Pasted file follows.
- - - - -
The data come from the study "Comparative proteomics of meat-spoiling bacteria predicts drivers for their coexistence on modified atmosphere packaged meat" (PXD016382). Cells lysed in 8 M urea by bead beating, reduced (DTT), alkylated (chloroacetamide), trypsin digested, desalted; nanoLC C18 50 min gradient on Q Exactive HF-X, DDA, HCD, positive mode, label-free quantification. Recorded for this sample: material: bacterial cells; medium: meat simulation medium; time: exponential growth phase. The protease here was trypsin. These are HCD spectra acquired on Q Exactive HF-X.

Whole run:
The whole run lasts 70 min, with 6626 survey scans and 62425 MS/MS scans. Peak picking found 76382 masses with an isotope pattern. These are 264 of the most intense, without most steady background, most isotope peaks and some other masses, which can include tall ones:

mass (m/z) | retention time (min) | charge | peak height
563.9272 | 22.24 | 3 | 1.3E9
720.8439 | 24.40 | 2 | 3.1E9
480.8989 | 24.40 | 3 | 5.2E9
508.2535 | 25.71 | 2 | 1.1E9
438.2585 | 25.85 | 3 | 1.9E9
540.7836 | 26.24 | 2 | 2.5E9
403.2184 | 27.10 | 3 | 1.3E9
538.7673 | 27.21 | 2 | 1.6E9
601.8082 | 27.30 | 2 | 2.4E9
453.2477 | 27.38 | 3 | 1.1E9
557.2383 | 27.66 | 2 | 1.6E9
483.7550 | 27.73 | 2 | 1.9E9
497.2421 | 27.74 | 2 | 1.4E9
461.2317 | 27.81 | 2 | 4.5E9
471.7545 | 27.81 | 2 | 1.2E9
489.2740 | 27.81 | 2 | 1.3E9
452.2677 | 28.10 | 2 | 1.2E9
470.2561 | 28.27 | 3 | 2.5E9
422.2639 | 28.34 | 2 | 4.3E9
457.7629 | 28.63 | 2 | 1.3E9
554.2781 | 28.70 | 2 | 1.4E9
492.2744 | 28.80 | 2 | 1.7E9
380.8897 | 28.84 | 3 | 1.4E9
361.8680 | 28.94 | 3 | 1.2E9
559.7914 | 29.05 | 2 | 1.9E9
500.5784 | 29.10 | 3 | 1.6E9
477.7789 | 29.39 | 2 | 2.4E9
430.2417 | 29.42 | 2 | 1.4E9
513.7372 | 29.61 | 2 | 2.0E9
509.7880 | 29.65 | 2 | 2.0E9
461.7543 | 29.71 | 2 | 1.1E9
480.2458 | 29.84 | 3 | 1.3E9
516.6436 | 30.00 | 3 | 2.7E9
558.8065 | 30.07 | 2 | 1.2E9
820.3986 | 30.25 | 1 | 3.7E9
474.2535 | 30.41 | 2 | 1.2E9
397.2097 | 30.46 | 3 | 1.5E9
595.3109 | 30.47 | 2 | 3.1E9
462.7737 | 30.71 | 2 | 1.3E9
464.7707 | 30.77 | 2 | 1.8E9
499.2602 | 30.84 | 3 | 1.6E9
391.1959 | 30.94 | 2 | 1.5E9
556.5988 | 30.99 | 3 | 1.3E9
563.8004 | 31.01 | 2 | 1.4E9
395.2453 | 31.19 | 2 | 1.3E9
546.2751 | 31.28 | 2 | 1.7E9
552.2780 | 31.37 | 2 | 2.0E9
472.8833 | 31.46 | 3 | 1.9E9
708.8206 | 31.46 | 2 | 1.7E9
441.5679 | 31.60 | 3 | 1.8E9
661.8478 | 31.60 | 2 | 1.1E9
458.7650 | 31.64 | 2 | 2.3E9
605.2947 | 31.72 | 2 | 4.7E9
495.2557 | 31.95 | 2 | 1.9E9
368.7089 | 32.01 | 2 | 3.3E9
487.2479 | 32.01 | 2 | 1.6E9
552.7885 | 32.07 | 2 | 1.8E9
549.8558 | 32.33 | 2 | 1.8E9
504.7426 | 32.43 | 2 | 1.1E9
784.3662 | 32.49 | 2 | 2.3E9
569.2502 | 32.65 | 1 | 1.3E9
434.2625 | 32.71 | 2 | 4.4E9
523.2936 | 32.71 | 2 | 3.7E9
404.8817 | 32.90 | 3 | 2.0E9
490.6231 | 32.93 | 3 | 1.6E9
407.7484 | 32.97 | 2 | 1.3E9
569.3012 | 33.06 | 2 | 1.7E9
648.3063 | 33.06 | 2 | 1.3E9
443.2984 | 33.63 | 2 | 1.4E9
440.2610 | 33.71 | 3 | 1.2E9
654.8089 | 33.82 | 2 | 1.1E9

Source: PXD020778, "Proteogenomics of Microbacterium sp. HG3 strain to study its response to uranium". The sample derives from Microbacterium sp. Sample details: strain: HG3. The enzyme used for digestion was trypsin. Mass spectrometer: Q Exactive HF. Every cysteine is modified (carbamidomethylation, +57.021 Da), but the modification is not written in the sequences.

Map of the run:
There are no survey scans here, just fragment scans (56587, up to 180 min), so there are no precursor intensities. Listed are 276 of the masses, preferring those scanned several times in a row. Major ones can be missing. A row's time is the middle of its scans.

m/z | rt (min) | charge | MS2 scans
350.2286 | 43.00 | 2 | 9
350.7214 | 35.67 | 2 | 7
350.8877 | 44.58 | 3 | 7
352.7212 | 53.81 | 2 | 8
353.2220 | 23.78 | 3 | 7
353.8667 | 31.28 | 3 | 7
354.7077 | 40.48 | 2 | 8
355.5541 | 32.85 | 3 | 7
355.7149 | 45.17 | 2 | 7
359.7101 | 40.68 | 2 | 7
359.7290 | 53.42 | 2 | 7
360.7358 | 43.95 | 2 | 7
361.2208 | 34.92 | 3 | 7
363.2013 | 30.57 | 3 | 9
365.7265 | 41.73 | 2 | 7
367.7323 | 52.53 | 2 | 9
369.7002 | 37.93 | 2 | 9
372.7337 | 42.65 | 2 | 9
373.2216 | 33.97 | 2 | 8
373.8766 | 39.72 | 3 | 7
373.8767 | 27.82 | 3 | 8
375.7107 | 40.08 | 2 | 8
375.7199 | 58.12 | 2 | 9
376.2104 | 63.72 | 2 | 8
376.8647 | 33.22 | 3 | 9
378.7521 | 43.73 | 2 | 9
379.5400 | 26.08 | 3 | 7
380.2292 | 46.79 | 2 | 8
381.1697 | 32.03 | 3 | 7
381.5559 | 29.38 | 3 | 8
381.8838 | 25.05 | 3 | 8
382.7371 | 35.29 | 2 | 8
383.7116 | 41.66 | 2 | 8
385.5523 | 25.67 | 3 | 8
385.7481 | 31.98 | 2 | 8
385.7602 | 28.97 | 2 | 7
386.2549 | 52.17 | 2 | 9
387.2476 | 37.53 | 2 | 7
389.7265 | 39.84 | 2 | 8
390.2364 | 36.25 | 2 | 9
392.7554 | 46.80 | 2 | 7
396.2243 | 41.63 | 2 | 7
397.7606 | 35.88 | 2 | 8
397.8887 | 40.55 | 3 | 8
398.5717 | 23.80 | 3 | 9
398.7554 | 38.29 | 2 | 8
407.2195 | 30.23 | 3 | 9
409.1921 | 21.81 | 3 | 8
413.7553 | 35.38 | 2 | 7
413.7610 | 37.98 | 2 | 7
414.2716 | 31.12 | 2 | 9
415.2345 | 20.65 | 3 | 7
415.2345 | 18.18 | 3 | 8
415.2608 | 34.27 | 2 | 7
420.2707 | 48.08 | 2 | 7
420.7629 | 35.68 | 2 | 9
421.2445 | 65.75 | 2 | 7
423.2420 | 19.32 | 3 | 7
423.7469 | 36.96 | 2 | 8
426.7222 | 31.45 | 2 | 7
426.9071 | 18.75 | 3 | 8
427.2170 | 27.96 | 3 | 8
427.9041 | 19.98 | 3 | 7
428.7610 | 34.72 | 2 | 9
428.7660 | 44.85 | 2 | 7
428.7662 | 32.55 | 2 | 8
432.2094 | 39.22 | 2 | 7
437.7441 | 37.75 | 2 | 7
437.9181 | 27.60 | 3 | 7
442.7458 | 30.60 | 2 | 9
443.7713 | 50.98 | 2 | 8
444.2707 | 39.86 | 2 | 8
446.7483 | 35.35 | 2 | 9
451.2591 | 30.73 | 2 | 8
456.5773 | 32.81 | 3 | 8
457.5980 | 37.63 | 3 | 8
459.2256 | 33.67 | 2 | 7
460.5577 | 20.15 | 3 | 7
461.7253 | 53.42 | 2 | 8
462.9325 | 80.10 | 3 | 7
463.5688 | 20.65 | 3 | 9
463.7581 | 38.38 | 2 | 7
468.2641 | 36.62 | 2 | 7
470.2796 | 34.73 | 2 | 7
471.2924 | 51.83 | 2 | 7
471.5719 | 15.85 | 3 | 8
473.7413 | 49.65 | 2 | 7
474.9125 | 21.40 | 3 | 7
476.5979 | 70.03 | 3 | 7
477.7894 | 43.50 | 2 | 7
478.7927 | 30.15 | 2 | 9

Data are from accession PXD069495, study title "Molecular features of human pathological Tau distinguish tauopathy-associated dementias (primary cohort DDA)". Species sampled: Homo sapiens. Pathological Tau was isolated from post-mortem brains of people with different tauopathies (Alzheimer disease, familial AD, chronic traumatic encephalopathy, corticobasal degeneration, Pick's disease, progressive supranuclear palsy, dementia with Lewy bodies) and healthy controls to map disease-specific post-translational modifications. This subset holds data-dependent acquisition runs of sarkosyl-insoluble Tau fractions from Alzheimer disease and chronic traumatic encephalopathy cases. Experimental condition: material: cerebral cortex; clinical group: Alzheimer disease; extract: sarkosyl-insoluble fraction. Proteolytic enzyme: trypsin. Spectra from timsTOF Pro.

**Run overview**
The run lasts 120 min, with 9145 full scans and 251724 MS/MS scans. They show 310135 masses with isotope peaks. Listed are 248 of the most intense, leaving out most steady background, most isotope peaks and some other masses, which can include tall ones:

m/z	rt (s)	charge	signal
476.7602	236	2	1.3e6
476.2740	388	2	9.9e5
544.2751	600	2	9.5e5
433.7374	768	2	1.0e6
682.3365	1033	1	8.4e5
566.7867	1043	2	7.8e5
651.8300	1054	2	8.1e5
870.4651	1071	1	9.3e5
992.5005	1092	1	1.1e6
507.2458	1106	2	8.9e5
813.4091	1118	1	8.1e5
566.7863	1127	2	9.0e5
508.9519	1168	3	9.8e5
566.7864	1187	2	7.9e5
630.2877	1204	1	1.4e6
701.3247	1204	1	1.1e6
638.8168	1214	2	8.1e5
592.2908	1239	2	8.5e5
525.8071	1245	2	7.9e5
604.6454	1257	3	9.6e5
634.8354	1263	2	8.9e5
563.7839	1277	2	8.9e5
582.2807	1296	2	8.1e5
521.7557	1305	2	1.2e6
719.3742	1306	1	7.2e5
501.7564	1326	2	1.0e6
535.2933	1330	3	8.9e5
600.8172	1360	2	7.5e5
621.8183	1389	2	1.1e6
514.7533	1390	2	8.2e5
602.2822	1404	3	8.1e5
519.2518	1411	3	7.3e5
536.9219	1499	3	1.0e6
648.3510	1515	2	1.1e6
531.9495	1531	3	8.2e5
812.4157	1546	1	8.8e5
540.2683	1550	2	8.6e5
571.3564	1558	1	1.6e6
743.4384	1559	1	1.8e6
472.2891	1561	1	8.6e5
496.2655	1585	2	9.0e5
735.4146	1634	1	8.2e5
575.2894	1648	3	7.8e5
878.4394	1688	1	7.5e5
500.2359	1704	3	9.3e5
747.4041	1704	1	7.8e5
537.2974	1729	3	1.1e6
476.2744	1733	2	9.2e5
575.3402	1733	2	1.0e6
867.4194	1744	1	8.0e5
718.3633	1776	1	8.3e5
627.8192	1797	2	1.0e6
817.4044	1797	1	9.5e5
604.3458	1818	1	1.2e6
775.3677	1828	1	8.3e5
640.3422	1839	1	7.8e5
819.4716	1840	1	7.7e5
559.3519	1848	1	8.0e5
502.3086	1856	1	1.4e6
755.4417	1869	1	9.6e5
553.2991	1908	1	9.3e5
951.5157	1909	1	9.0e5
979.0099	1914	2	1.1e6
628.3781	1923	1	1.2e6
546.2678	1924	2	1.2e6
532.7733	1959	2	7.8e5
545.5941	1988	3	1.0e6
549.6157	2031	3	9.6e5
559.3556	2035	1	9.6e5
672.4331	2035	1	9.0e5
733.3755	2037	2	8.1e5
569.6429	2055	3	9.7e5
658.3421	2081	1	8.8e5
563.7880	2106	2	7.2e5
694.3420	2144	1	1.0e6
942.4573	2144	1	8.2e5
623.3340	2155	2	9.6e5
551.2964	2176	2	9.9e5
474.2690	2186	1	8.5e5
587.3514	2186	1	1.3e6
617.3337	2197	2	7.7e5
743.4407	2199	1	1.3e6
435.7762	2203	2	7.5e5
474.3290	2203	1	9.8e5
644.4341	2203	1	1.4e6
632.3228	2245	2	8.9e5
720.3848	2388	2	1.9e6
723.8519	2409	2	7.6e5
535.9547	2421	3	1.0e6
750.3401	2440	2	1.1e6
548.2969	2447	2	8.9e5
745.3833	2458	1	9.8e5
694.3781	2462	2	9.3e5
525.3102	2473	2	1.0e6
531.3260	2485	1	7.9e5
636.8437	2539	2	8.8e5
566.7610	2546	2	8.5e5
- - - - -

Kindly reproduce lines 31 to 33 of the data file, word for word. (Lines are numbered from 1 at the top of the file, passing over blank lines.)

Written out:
477.7789 | 29.39 | 2 | 2.4E9
430.2417 | 29.42 | 2 | 1.4E9
513.7372 | 29.61 | 2 | 2.0E9